Abundant foliage, few people, fewer buildings, and traffic-free roads decorated with trails of blue smoke, courtesy Japanese two-stroke bikes. Isn’t this how all of us remember urban Indian streets of the 1980s?
Biking was fun, fast and simple as the machines delivered maximum thrills per rupee, and lasted as long as a decade. Some of these lightweight screamers remain etched in the hearts of bikers, especially Yamaha’s popular RX100. So it was only fitting that we brought together two iconic motorcycles — the RX100 from the past and the FZ-16 from the present.
Old is gold, new is bold
The RX100, a handsome model in its day, sports simple lines with attention to detail seen in the parallel piping on its slender fuel tank. This minimalist, bare bones style is today only comparable to a basic commuter bike. Three body instruments include a cable-fed analogue speedometer, indicators for the turn signals and a neutral light. And while shiny bits may be frowned upon by today’s buyers, bling chrome used to be impressive once upon a time, just like what shines out from the RX’s front and rear mudguards, handlebar and silencer.
Sit astride the FZ-16 and you can see how motorcycle design has evolved over the two decades. A burly motorcycle, the FZ looks like it only just exited the gym when parked next to the lean-looking RX100. The FZ is loaded with eye-catching details. Its smart alloy wheels, angular headlight, sculpted tank and stubby silencer are all sure to leave people lusting after it for years to come. The FZ-16’s sci-fi all-digital instruments aptly show how equipment levels play such an important role in bike-buying decisions today.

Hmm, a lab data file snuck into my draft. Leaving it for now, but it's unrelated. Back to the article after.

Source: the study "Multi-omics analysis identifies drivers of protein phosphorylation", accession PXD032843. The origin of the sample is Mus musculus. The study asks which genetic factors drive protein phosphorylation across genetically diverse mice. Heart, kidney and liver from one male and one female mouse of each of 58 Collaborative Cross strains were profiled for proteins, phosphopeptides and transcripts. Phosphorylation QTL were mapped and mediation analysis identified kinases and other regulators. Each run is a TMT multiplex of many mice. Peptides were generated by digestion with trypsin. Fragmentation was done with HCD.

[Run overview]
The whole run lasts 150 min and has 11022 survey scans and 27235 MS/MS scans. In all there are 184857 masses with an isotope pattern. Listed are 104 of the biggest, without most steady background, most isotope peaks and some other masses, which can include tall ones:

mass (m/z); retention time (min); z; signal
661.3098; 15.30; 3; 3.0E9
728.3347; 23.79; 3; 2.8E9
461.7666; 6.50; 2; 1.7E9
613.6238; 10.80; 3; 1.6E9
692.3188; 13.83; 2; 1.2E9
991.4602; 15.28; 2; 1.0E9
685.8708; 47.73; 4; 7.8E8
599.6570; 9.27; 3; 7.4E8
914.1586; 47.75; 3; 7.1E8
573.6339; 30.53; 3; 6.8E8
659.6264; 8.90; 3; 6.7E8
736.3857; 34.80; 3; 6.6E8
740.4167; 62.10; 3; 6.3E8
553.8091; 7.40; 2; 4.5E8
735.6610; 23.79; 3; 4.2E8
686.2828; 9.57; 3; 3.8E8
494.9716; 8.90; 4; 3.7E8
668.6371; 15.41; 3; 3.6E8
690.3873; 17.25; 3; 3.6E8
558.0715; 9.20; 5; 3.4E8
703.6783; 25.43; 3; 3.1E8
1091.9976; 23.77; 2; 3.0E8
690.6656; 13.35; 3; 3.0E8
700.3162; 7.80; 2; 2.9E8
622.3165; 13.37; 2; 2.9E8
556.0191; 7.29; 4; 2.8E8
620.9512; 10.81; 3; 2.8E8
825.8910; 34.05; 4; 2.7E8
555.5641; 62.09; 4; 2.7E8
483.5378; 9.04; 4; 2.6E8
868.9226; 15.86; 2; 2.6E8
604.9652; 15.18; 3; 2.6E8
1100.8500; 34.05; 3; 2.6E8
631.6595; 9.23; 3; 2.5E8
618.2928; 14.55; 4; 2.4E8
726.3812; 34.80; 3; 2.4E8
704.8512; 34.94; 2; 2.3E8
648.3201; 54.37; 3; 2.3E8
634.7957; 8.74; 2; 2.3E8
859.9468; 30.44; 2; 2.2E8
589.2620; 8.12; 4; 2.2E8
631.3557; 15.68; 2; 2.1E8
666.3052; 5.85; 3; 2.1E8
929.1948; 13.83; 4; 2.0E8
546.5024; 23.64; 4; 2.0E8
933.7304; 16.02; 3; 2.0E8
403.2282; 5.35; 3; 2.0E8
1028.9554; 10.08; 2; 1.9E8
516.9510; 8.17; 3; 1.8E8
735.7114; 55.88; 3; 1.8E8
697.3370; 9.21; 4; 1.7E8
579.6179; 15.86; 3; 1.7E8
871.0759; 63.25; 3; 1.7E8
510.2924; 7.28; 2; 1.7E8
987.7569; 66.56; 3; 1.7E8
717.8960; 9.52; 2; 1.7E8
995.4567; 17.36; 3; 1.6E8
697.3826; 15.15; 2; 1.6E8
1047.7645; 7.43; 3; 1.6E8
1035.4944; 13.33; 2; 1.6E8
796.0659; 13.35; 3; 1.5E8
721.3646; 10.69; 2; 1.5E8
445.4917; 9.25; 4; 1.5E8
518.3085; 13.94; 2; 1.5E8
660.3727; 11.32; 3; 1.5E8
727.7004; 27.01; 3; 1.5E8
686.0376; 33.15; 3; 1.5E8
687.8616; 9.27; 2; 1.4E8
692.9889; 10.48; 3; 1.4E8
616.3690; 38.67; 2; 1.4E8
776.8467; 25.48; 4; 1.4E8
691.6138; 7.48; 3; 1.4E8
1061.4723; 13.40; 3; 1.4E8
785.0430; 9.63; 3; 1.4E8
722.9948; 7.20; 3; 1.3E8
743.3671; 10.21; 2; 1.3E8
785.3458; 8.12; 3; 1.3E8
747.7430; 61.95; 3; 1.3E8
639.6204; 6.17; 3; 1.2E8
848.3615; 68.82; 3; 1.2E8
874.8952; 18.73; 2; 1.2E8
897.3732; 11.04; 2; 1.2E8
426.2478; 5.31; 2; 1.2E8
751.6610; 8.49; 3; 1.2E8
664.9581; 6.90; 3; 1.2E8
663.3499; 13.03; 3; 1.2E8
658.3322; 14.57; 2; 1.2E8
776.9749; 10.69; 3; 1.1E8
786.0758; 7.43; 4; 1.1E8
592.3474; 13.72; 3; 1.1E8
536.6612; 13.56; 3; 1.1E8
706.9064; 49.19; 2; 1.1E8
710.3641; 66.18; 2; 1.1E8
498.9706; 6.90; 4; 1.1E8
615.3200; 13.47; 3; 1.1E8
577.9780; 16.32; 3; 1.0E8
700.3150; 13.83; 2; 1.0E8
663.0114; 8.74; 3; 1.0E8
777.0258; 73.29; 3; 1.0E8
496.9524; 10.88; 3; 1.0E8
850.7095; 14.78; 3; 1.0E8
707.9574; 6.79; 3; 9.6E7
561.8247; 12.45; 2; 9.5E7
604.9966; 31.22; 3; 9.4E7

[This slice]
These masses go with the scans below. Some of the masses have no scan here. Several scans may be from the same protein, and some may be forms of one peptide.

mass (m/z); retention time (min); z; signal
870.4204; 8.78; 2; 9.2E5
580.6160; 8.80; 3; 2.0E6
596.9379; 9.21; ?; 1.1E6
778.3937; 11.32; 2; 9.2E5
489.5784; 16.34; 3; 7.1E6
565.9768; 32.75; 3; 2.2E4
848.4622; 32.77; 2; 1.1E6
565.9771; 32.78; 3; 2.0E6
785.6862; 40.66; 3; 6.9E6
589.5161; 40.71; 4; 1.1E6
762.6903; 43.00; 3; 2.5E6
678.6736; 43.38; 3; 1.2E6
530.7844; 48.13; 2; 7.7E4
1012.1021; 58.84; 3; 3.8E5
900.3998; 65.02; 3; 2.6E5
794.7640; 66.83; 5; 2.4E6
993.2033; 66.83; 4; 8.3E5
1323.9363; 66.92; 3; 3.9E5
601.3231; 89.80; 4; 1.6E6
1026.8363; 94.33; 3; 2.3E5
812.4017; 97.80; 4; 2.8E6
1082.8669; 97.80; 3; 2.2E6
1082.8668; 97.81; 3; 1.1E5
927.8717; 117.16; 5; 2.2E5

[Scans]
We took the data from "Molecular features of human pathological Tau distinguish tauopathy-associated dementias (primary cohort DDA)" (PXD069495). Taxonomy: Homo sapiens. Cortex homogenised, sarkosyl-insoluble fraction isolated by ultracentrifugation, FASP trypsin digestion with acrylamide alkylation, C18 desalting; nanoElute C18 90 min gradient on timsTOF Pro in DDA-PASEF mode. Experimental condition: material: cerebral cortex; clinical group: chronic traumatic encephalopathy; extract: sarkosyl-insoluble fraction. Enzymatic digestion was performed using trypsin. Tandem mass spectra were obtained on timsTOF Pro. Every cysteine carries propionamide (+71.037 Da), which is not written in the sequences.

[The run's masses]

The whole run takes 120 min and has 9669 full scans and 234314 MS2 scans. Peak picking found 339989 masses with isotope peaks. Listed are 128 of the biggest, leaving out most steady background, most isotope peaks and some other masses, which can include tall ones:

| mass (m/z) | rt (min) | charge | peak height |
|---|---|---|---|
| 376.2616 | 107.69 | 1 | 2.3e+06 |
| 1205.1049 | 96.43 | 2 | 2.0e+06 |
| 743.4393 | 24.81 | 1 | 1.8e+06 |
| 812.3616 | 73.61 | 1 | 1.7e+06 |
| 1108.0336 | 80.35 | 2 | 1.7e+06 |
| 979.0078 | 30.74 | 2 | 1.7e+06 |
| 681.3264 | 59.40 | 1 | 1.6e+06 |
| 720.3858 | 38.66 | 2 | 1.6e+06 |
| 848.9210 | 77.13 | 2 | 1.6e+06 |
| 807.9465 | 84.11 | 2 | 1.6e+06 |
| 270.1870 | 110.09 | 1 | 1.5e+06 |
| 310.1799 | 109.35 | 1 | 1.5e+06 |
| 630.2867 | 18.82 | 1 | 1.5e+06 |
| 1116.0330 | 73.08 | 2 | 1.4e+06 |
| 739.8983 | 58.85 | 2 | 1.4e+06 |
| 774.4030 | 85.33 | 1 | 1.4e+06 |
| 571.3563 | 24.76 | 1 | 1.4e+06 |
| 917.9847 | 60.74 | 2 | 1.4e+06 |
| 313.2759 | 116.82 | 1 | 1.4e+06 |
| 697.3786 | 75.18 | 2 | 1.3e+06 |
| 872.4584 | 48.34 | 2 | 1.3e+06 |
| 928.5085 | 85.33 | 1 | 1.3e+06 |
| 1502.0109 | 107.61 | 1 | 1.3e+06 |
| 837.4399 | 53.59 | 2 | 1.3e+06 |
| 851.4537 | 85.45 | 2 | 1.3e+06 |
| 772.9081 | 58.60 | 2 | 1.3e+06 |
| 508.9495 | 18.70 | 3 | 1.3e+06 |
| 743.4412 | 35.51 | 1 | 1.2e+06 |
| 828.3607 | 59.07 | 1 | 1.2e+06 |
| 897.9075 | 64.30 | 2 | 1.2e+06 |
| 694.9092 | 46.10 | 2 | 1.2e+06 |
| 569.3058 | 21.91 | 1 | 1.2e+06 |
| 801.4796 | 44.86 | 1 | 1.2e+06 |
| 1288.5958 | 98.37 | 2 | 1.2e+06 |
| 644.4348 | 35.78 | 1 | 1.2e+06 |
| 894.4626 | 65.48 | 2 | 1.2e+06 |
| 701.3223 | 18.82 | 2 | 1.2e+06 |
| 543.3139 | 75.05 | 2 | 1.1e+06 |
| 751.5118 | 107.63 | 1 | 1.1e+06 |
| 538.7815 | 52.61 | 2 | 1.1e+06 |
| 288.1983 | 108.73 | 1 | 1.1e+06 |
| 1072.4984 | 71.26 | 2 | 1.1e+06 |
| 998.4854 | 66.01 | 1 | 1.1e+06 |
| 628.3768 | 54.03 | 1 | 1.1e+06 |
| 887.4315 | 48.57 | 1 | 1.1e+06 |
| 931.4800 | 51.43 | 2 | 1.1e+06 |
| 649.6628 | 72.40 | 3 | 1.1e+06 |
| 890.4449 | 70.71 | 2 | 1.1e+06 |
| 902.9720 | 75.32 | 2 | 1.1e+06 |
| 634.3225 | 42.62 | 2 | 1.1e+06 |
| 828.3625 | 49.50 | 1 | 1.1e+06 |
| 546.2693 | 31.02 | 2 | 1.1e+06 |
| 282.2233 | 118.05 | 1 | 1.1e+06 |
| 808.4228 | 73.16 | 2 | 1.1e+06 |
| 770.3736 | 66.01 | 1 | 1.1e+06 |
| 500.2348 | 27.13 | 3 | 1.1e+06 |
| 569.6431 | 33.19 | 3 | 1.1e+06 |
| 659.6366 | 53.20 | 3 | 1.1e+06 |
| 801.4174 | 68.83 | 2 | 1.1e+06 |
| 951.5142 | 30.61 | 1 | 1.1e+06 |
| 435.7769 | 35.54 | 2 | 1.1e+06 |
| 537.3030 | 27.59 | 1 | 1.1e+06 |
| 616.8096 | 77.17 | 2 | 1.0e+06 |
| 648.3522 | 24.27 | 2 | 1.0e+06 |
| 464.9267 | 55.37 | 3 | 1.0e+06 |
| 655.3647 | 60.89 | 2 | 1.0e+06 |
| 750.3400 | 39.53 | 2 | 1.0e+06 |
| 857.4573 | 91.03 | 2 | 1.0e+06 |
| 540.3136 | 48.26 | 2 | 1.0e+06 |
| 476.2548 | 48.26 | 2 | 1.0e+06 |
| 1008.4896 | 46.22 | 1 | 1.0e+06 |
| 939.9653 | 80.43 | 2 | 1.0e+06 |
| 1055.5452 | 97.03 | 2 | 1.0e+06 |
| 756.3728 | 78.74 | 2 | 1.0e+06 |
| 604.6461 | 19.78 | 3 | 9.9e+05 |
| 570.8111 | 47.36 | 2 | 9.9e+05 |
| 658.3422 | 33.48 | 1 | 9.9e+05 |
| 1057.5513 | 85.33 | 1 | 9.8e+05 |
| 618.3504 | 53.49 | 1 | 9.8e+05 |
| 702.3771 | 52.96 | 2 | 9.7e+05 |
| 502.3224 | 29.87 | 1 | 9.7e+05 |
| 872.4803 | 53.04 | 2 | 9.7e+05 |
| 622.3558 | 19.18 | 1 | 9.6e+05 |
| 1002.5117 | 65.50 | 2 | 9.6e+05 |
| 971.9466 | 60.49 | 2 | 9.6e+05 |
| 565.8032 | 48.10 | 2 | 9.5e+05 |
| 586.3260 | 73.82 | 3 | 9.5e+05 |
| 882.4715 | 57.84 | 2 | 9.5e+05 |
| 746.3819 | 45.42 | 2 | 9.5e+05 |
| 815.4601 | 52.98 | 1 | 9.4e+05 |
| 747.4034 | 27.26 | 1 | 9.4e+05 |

Heart of the matter
The RX100 belongs to the time when global warming was the least of an Indian biker’s concerns, and 2T lube stains on jeans were quite acceptable. Powered by a two-stroke, 98 cc, single-cylinder and air-cooled motor, the RX100 was good for 11 bhp at 7500 rpm. And that’s talking a stock bike. But in the hands of an experienced tuner, the RX became capable of violent acceleration. Enhanced, hand-polished transfer ports, a higher compression ratio, bigger pistons, lightened engine internals, modified carbs, tuned exhaust systems, sprocket kits and tweaked gearboxes were all modifications that could be implemented on this sturdy motorcycle.
Let’s ride the bike. Spoilt by creature comforts such as electric starters and handlebar-mounted choke levers, it takes time and a forgotten knack to kick-start the RX. However, once brought to life, this beautiful bike settles into an audible, if perhaps tame, idle. A twist of the wrist, and its high pitched and loud two-stroke exhaust note takes over. As we get moving, I’m tempted to whack the throttle open. My right wrist obliges, and the bike takes off.
A decent low end is immediately followed by a potent burst of power as the revs build, with the bike buzzing like a horde of angry bees. As I nudge the beautifully weighted clutch and work upwards though its smooth-shifting four-speed gearbox, both speed and fun factor increase. I’m already starting to understand what the big fuss over these lunatic two-stroke bikes was all about.
Tightening emission norms were to finally sound the death knell for these power-packed two-stroke engines in India. While four-stroke units are cleaner and greener, they seldom provide the undiluted rush of adrenaline common on their highly strung predecessors.